I didn't post anything yesterday because I was helping the parents at their place in RI as they get ready for their big move. It's a stressful moment in their life, and I am hopeful that the stress levels will drop once they are situated and unpacked, etc. But in the meantime, we did a lot of work and I applaud the energy and commitment of everyone to help move things along. Two big tips for people who reach out for help, regardless of the situation - 1) don't be afraid to ask - people can choose to help or not, but if you don't ask, you'll never get the help. AND people feel GREAT when they are asked to help. It makes us feel purposeful and needed - not bad at all. 2) If you can, have a To-Do list planned up. You may not do all of them, but it's a great feeling to see one after another crossed off. By reserving the to-do list items for tasks that are hard to do on one's own, it allows you to refocus your own efforts on tasks you "can" do easier. Additionally, it gives purpose to the helpers as we know where to go and what to work on next and we feel just as good to know that we helped get many things done for someone who was open enough to ask for help.
IT Isn't Just For Young'ins, But We're Making It So...
Look, Boomers built our first computers and wrote our first code...or even Silents, may have...Being older does often predict some technological shortcomings, but that isn't a certainty, ESPECIALLY for those who have worked in technology for entire careers.
There is a shortage, but companies are looking to fill roles with younger peeps. But many recognize that they are avoiding older individuals. A couple of thoughts on this -
As an organization be mindful on your hiring practices - think through things rationally. That doesn't mean - hire older people - just hire the best applicant for the job. Culture is important and this is something to consider. Price is also a consideration - best applicant that you can afford. But bringing in someone with lots of experience and a good attitude shouldn't be something we avoid - and perhaps we aren't even consciously avoiding it...Consider you see a resume that says - 25 years experience and applying for a position that is more junior...Do you subconsciously exclude this applicant as too experienced? If their resume is good and they applied for the position - reach out, explain salary range and let them decide whether or not that is ok - you might have someone applying that is not looking for $ but rather for purpose. I can't imagine someone who might be a better cultural fit than that...
As a senior applying for a role - don't be egotistical on salary. If you don't want to take a pay cut, then you know the roles you need to apply to. Recognize that a role you might be applying for might be lower pay, and be ready to accept that. Unfortunately, a company will have a budget and be hiring for a role that has certain specifications. If you are overqualified, that isn't their problem. But if you are willing to take a pay cut, you may get yourself into a good position to grow in or ride out the rest of your career. We all have to recognize that our work lives will likely be 50-60 years in length - EXPECTATIONS have to change that we will likely need to take career pivots and reductions in our salaries multiple times.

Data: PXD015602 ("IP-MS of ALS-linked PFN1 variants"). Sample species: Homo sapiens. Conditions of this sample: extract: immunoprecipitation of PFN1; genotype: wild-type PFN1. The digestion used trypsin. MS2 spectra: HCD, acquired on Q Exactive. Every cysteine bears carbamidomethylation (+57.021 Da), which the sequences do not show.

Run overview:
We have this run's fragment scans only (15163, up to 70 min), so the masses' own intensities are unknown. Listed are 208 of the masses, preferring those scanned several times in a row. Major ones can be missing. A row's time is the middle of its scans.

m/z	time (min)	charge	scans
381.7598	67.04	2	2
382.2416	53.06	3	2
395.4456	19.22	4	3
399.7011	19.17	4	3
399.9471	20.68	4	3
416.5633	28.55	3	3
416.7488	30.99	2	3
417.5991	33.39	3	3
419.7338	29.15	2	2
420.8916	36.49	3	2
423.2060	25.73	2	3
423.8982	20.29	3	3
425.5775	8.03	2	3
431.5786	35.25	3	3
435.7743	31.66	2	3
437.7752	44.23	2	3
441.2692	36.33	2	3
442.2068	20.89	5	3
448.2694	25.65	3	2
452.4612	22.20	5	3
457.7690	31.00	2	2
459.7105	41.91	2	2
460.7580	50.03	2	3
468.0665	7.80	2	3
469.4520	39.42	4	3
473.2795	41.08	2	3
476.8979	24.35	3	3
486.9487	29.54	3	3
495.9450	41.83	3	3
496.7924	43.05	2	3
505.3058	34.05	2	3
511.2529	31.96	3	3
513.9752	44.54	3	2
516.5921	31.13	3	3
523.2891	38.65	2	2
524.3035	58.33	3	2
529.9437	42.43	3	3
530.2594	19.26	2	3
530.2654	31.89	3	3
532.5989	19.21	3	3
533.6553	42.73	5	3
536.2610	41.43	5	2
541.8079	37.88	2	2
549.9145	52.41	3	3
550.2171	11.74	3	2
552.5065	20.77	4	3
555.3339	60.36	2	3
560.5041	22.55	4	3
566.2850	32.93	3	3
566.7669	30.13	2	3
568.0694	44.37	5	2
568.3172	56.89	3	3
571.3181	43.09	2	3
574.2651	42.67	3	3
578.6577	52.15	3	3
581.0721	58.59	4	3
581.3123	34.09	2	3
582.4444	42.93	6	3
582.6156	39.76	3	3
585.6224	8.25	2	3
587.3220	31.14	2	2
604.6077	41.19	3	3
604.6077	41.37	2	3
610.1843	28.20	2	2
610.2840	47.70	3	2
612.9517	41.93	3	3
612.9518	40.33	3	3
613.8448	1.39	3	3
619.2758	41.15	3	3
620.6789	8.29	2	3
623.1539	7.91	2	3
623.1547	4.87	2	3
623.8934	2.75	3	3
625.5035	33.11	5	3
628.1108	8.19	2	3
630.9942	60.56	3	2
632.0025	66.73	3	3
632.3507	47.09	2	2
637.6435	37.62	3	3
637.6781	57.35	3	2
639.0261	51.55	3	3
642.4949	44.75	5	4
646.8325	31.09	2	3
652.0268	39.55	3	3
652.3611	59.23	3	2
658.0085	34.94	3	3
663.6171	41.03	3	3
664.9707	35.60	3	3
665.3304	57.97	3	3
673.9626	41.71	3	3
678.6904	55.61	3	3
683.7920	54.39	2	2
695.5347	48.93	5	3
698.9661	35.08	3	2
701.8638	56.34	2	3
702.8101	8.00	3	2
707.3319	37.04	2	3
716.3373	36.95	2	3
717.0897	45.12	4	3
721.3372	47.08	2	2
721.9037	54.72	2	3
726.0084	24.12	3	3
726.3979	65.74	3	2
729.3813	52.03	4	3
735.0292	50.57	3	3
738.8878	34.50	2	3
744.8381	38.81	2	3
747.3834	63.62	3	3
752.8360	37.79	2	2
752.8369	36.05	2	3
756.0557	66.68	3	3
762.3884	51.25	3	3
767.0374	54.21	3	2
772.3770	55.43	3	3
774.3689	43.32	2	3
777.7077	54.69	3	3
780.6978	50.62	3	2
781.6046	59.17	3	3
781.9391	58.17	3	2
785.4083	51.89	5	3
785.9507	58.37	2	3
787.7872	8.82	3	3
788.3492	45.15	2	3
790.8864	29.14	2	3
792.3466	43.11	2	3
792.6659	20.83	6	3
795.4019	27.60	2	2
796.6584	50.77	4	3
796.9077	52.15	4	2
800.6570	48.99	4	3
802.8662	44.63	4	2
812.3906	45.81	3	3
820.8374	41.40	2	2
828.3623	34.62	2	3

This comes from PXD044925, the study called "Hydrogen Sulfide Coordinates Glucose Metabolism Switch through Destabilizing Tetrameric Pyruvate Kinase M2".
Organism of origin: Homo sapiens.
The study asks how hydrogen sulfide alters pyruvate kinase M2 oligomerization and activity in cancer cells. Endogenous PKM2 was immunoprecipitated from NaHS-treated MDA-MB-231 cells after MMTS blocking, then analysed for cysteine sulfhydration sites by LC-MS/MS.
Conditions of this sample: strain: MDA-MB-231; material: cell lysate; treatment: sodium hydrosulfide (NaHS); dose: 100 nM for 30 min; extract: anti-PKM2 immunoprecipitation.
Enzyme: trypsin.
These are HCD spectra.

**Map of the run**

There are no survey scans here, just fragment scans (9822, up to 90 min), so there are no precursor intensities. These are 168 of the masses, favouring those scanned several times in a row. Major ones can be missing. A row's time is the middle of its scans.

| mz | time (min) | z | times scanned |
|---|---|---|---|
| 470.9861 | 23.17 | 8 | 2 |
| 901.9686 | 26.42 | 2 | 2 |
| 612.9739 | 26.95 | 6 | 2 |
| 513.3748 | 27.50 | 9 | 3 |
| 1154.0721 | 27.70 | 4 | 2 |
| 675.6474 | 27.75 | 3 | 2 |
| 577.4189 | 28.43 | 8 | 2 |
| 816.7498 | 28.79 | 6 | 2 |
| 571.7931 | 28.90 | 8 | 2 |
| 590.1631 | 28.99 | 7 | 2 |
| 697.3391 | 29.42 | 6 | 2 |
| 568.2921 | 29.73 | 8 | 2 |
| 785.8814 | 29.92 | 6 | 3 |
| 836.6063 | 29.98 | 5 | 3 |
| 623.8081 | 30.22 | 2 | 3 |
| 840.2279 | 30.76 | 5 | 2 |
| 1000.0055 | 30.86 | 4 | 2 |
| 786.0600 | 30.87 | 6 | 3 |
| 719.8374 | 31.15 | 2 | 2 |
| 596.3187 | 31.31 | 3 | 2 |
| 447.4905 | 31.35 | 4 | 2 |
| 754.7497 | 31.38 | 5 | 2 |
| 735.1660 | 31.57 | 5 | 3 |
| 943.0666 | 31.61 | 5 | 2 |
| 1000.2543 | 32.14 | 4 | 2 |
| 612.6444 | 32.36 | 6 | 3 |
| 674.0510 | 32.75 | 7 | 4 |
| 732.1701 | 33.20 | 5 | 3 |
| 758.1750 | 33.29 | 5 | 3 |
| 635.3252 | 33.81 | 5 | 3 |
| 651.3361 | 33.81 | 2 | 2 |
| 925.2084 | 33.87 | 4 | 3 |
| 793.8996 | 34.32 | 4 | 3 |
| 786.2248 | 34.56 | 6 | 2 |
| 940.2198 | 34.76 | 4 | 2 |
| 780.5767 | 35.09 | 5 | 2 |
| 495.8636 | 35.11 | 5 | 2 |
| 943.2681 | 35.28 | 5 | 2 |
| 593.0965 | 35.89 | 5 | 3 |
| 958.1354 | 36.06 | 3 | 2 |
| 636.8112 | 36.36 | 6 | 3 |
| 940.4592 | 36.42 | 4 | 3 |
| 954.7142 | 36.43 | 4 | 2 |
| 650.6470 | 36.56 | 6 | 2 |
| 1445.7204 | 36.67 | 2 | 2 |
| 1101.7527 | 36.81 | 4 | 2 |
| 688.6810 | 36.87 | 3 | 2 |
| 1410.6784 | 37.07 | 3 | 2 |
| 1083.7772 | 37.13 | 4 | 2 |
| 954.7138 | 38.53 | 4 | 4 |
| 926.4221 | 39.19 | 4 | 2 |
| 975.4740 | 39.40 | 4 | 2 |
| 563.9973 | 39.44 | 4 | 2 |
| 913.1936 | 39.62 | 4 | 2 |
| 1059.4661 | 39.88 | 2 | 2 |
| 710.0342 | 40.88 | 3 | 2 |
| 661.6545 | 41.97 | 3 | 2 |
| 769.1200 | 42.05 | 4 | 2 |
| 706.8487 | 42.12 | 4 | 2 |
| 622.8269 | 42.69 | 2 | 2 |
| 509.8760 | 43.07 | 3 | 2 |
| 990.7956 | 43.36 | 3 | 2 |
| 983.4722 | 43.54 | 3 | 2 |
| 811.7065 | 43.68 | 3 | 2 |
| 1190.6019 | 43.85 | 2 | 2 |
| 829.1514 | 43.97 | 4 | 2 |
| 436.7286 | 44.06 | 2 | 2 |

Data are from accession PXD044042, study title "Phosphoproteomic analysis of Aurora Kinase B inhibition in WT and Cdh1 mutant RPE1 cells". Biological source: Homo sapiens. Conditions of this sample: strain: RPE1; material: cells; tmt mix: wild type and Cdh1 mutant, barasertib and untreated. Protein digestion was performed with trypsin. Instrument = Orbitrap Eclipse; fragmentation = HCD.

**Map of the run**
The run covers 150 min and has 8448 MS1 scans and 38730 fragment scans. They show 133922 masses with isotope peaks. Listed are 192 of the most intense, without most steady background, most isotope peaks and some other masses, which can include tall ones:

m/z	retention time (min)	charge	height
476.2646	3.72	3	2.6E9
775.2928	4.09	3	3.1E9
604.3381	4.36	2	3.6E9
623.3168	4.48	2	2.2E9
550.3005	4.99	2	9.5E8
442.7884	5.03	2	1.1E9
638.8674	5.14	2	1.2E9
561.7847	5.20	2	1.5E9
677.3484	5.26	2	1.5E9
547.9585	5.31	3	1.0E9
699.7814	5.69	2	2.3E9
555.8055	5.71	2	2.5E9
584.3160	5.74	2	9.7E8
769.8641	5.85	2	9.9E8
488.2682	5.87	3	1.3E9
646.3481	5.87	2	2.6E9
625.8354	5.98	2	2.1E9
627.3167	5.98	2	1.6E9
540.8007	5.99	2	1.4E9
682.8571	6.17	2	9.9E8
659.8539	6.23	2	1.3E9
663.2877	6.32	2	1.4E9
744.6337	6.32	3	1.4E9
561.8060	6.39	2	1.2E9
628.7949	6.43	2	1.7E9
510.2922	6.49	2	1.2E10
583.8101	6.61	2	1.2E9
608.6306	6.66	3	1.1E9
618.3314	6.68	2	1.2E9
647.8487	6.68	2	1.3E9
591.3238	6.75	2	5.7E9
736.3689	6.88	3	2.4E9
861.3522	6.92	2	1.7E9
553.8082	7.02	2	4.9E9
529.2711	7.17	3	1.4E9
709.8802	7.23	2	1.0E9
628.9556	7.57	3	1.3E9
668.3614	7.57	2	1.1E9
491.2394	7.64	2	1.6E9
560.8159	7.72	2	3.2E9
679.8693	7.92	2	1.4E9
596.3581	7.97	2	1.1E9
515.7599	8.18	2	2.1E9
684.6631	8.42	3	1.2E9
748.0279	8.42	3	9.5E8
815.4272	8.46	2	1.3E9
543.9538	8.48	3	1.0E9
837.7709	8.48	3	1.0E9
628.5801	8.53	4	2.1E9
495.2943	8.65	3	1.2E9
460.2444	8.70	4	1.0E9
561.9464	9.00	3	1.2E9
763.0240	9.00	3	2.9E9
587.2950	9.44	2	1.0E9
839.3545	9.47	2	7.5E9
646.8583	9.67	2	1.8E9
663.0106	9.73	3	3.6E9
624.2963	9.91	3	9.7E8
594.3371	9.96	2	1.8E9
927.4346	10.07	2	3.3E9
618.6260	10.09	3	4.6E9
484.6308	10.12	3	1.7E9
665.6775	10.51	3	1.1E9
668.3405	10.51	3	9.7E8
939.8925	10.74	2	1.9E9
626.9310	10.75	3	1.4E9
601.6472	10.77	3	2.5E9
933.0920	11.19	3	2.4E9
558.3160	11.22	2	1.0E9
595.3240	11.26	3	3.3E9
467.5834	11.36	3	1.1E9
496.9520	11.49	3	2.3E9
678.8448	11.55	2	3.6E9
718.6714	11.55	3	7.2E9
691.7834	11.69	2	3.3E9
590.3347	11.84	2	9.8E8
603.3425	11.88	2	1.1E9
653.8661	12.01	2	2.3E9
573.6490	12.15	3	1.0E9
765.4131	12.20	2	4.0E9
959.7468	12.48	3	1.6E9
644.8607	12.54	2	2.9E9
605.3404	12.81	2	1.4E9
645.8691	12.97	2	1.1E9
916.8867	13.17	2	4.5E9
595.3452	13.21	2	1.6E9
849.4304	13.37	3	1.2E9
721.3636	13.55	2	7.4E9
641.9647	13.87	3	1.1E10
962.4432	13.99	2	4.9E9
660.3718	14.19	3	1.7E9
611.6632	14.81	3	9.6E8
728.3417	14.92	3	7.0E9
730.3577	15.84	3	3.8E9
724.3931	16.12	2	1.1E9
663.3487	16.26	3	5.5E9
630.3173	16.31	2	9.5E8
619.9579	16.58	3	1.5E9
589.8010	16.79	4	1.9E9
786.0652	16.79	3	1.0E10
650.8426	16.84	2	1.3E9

When thinking about the length of our careers - consider education will be essential throughout our careers - new tech = new skills needed, so stay up to date. Don't get complacent, get out there and try new things, keep networks alive and learn new skills to challenge yourself and keep yourself relevant for longer.
GREAT QUOTE IN ARTICLE: " “A multigenerational technology team has often proven to be extremely valuable, as varying levels of experience only enhance their ability to problem solve and innovate,” he said."
How Can You Help A Friend Through A Divorce
Divorce is not uncommon and we all have friends in various stages of relationship statuses. We almost never like to hear about friends prepping for a divorce, but it happens. There are some good tips in this article to help you think through how you might be able to help someone going through a divorce.
I really liked a couple of the pieces of advice like don't let your friend isolate themself and offer to do things for them / be with them when they are doing things like spackling an apartment after the split, cleaning, etc. What's also important is to do this even when they may not be the nicest person to deal with...
I think we hear about a divorce and our initial reaction is empathy, but we don't really know how to act around them. But I can tell you, as someone who went through divorce that just knowing you are there is what is important. Having a couple of friends that take you out, and force you to be social can help us introverts know that we aren't social untouchables works wonders. You may not know it, but there are some really deep feelings of failure, remorse, grief, and other "bad" emotions that you are dealing with when you are going through a divorce, and often we're just not able to "ask" for help.
Caregiver Support Groups
Here's a story on Channel 5 in Maine. They walk through some caregiver support groups in the area, and I was wondering - does anyone know of caregiver support groups located in Fairfield County, CT? If so, I would love to hear about them.